Most of us have felt the fascination of the wave. The waves of the sea, which are the prototype of all the phenomena which we now call waves, are perhaps the most fascinating of all. Great as is the beauty of their form, the mystery of their motion is the greater charm. For while they move they live and have a being, which, like our own, is but momentarily associated with the matter of which they are formed. The wave preserves its individuality, it’s recognisable through not unchanging form, its energy, party active, partly in reserve, whilst its material substance is constantly rejected and renewed. Of all manifestations of the inorganic world it is most like a living being. Yet when we watch it to its end we find none of the sad accompaniments of the exhaustion of life. It is at its most beautiful at the last, as it culminates to its fall and breaks in seething form.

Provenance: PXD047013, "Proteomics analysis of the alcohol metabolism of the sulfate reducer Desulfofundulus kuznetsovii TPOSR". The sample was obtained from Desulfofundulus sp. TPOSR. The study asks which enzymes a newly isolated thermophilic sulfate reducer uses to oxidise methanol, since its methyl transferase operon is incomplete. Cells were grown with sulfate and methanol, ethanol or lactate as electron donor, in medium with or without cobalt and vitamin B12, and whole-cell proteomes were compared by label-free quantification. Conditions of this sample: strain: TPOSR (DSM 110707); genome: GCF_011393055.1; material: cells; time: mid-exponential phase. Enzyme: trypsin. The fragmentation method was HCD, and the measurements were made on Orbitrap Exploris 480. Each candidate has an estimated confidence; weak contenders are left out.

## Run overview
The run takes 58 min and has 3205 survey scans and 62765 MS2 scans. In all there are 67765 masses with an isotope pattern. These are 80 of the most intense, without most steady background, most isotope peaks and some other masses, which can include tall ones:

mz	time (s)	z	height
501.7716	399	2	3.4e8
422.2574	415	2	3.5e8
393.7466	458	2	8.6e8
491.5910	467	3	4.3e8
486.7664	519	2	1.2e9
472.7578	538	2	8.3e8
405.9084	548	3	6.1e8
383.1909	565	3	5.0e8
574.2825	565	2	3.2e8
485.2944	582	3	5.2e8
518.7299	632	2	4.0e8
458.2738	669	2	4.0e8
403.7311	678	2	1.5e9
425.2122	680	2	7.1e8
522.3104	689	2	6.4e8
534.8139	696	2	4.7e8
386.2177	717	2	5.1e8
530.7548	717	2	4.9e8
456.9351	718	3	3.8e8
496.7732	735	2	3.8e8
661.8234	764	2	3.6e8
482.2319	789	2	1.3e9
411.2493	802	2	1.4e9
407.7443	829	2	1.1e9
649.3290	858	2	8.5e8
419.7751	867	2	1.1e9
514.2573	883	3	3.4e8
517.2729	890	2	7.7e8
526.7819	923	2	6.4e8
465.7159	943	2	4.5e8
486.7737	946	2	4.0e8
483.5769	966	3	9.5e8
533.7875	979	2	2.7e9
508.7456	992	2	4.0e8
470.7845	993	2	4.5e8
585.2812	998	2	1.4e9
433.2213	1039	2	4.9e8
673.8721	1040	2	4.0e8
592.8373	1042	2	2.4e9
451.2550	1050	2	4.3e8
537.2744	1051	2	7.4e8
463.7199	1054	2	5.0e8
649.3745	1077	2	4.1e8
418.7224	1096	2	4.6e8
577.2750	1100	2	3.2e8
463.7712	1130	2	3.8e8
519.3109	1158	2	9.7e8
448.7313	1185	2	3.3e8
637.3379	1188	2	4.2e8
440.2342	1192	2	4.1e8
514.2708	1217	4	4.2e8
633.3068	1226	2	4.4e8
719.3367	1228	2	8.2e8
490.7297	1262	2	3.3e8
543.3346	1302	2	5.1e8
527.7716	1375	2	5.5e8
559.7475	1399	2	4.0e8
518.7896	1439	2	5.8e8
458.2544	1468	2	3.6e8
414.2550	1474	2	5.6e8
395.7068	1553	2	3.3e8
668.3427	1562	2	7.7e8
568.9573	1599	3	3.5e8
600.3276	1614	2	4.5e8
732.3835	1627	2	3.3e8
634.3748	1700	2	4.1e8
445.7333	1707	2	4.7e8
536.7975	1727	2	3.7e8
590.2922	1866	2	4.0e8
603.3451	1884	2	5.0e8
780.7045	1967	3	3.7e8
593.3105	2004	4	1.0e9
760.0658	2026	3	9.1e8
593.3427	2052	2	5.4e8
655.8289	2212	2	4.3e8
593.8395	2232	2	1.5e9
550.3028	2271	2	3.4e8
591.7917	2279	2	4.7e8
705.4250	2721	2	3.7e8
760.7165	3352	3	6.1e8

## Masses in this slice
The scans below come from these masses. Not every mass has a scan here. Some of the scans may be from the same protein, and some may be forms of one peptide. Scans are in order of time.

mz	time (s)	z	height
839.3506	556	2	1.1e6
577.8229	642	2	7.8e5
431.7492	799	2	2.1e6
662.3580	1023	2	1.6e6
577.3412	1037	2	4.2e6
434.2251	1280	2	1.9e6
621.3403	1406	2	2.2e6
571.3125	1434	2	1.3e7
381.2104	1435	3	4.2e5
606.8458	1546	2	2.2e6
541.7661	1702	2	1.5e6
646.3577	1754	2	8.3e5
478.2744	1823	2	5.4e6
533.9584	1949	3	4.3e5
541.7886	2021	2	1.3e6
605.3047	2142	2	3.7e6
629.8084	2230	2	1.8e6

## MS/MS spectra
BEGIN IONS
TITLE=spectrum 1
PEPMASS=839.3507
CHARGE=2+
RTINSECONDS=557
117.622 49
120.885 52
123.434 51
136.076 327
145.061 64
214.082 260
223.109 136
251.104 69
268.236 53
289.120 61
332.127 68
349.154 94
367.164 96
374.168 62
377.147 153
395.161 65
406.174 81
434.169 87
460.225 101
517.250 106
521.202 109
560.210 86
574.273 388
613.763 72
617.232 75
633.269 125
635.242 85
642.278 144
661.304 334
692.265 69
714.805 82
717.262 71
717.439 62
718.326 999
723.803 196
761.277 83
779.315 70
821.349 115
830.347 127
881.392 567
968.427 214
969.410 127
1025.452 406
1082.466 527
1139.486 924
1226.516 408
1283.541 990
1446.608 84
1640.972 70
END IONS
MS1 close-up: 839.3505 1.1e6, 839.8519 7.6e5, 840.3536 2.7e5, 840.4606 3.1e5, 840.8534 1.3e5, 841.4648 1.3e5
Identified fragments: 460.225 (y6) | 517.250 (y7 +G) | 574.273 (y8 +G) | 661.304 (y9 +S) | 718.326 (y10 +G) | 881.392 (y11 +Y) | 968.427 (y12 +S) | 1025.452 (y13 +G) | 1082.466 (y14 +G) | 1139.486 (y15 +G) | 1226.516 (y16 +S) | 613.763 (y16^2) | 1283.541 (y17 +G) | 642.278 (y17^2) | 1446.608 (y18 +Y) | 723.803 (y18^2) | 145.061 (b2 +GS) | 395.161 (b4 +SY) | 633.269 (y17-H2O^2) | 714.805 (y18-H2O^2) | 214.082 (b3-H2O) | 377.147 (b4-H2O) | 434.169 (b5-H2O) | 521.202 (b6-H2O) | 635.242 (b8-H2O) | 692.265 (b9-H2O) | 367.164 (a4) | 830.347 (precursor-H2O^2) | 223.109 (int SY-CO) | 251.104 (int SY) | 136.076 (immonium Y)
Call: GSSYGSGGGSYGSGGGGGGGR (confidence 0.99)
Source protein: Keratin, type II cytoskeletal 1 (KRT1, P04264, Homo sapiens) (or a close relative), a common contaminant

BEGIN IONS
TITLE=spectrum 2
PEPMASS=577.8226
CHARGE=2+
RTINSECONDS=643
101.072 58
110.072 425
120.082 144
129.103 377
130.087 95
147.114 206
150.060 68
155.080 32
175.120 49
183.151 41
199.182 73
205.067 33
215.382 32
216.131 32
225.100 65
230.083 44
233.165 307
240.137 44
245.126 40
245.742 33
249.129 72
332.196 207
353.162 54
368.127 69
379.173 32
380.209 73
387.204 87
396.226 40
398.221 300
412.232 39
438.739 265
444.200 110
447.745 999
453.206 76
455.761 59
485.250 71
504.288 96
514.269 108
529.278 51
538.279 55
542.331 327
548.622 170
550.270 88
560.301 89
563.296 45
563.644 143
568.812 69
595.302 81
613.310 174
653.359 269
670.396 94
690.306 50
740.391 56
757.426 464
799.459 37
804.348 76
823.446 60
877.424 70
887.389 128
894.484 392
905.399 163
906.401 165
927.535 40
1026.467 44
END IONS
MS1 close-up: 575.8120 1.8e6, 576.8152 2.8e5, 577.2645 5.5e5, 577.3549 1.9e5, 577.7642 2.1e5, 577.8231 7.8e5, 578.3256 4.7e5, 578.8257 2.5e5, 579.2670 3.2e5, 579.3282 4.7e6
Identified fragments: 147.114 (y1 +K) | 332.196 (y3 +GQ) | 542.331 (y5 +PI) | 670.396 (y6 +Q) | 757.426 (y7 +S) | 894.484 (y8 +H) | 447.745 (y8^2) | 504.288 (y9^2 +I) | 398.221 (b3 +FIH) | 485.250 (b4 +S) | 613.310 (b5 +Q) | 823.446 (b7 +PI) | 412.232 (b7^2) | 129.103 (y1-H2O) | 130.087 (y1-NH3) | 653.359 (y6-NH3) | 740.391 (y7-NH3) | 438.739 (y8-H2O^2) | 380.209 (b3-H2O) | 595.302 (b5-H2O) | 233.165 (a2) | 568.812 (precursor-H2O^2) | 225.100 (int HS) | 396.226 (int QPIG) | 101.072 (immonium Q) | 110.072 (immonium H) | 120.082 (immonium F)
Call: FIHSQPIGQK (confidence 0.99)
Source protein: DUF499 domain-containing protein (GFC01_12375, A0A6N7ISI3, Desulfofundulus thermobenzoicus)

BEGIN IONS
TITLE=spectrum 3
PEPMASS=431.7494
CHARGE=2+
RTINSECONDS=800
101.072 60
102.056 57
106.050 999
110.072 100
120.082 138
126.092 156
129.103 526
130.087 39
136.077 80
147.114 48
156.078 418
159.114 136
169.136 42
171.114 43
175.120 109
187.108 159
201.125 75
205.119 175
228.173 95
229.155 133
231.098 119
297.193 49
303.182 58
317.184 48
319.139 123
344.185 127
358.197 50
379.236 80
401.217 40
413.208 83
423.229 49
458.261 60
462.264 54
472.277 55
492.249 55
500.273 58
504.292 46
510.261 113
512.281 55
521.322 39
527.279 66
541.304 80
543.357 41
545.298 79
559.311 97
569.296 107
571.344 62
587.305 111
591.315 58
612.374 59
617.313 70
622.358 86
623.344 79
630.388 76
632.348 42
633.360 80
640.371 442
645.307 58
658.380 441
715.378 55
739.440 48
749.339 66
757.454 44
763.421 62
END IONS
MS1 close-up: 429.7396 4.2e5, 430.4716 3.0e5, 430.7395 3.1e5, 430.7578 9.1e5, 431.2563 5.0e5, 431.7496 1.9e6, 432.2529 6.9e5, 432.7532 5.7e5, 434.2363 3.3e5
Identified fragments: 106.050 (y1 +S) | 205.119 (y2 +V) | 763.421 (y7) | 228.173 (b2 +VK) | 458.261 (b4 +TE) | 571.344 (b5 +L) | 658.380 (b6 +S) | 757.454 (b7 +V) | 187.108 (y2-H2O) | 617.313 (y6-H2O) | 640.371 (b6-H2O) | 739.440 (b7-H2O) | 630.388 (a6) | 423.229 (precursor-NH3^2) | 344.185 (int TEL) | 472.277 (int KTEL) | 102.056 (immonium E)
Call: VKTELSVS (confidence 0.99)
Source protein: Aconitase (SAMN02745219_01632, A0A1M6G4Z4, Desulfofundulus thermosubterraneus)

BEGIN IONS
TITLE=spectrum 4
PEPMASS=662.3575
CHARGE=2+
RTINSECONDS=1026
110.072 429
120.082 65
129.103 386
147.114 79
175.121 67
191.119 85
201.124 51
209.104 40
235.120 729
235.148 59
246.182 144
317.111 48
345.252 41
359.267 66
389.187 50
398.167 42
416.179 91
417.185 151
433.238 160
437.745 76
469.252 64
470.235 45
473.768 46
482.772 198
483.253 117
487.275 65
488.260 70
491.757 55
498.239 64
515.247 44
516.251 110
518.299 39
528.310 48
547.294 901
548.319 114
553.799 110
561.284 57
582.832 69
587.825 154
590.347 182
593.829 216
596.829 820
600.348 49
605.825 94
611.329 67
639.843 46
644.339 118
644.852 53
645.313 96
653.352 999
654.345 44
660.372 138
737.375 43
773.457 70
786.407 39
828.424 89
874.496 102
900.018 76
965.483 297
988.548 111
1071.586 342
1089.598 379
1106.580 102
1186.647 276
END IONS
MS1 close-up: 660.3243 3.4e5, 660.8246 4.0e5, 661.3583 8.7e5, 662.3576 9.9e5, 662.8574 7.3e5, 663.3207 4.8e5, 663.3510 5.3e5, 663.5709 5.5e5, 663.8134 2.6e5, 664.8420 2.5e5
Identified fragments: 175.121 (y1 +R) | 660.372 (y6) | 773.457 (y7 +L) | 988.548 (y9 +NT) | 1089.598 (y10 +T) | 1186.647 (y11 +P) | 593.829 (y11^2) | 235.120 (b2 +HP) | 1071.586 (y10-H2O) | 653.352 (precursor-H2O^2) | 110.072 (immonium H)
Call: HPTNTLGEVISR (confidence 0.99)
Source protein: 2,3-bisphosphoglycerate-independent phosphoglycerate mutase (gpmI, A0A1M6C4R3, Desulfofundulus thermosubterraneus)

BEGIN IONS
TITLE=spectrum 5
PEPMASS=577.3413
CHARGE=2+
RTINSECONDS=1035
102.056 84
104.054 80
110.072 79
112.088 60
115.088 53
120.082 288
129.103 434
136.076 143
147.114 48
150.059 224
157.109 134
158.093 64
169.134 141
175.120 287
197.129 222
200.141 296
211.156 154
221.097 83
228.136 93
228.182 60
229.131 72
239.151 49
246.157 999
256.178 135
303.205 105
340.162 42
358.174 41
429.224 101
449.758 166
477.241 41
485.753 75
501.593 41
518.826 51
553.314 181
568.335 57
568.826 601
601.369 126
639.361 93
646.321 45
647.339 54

Extract from the preface of “The Waves of the Sea and Other Water – waves” by Vaughan Cornish 1910.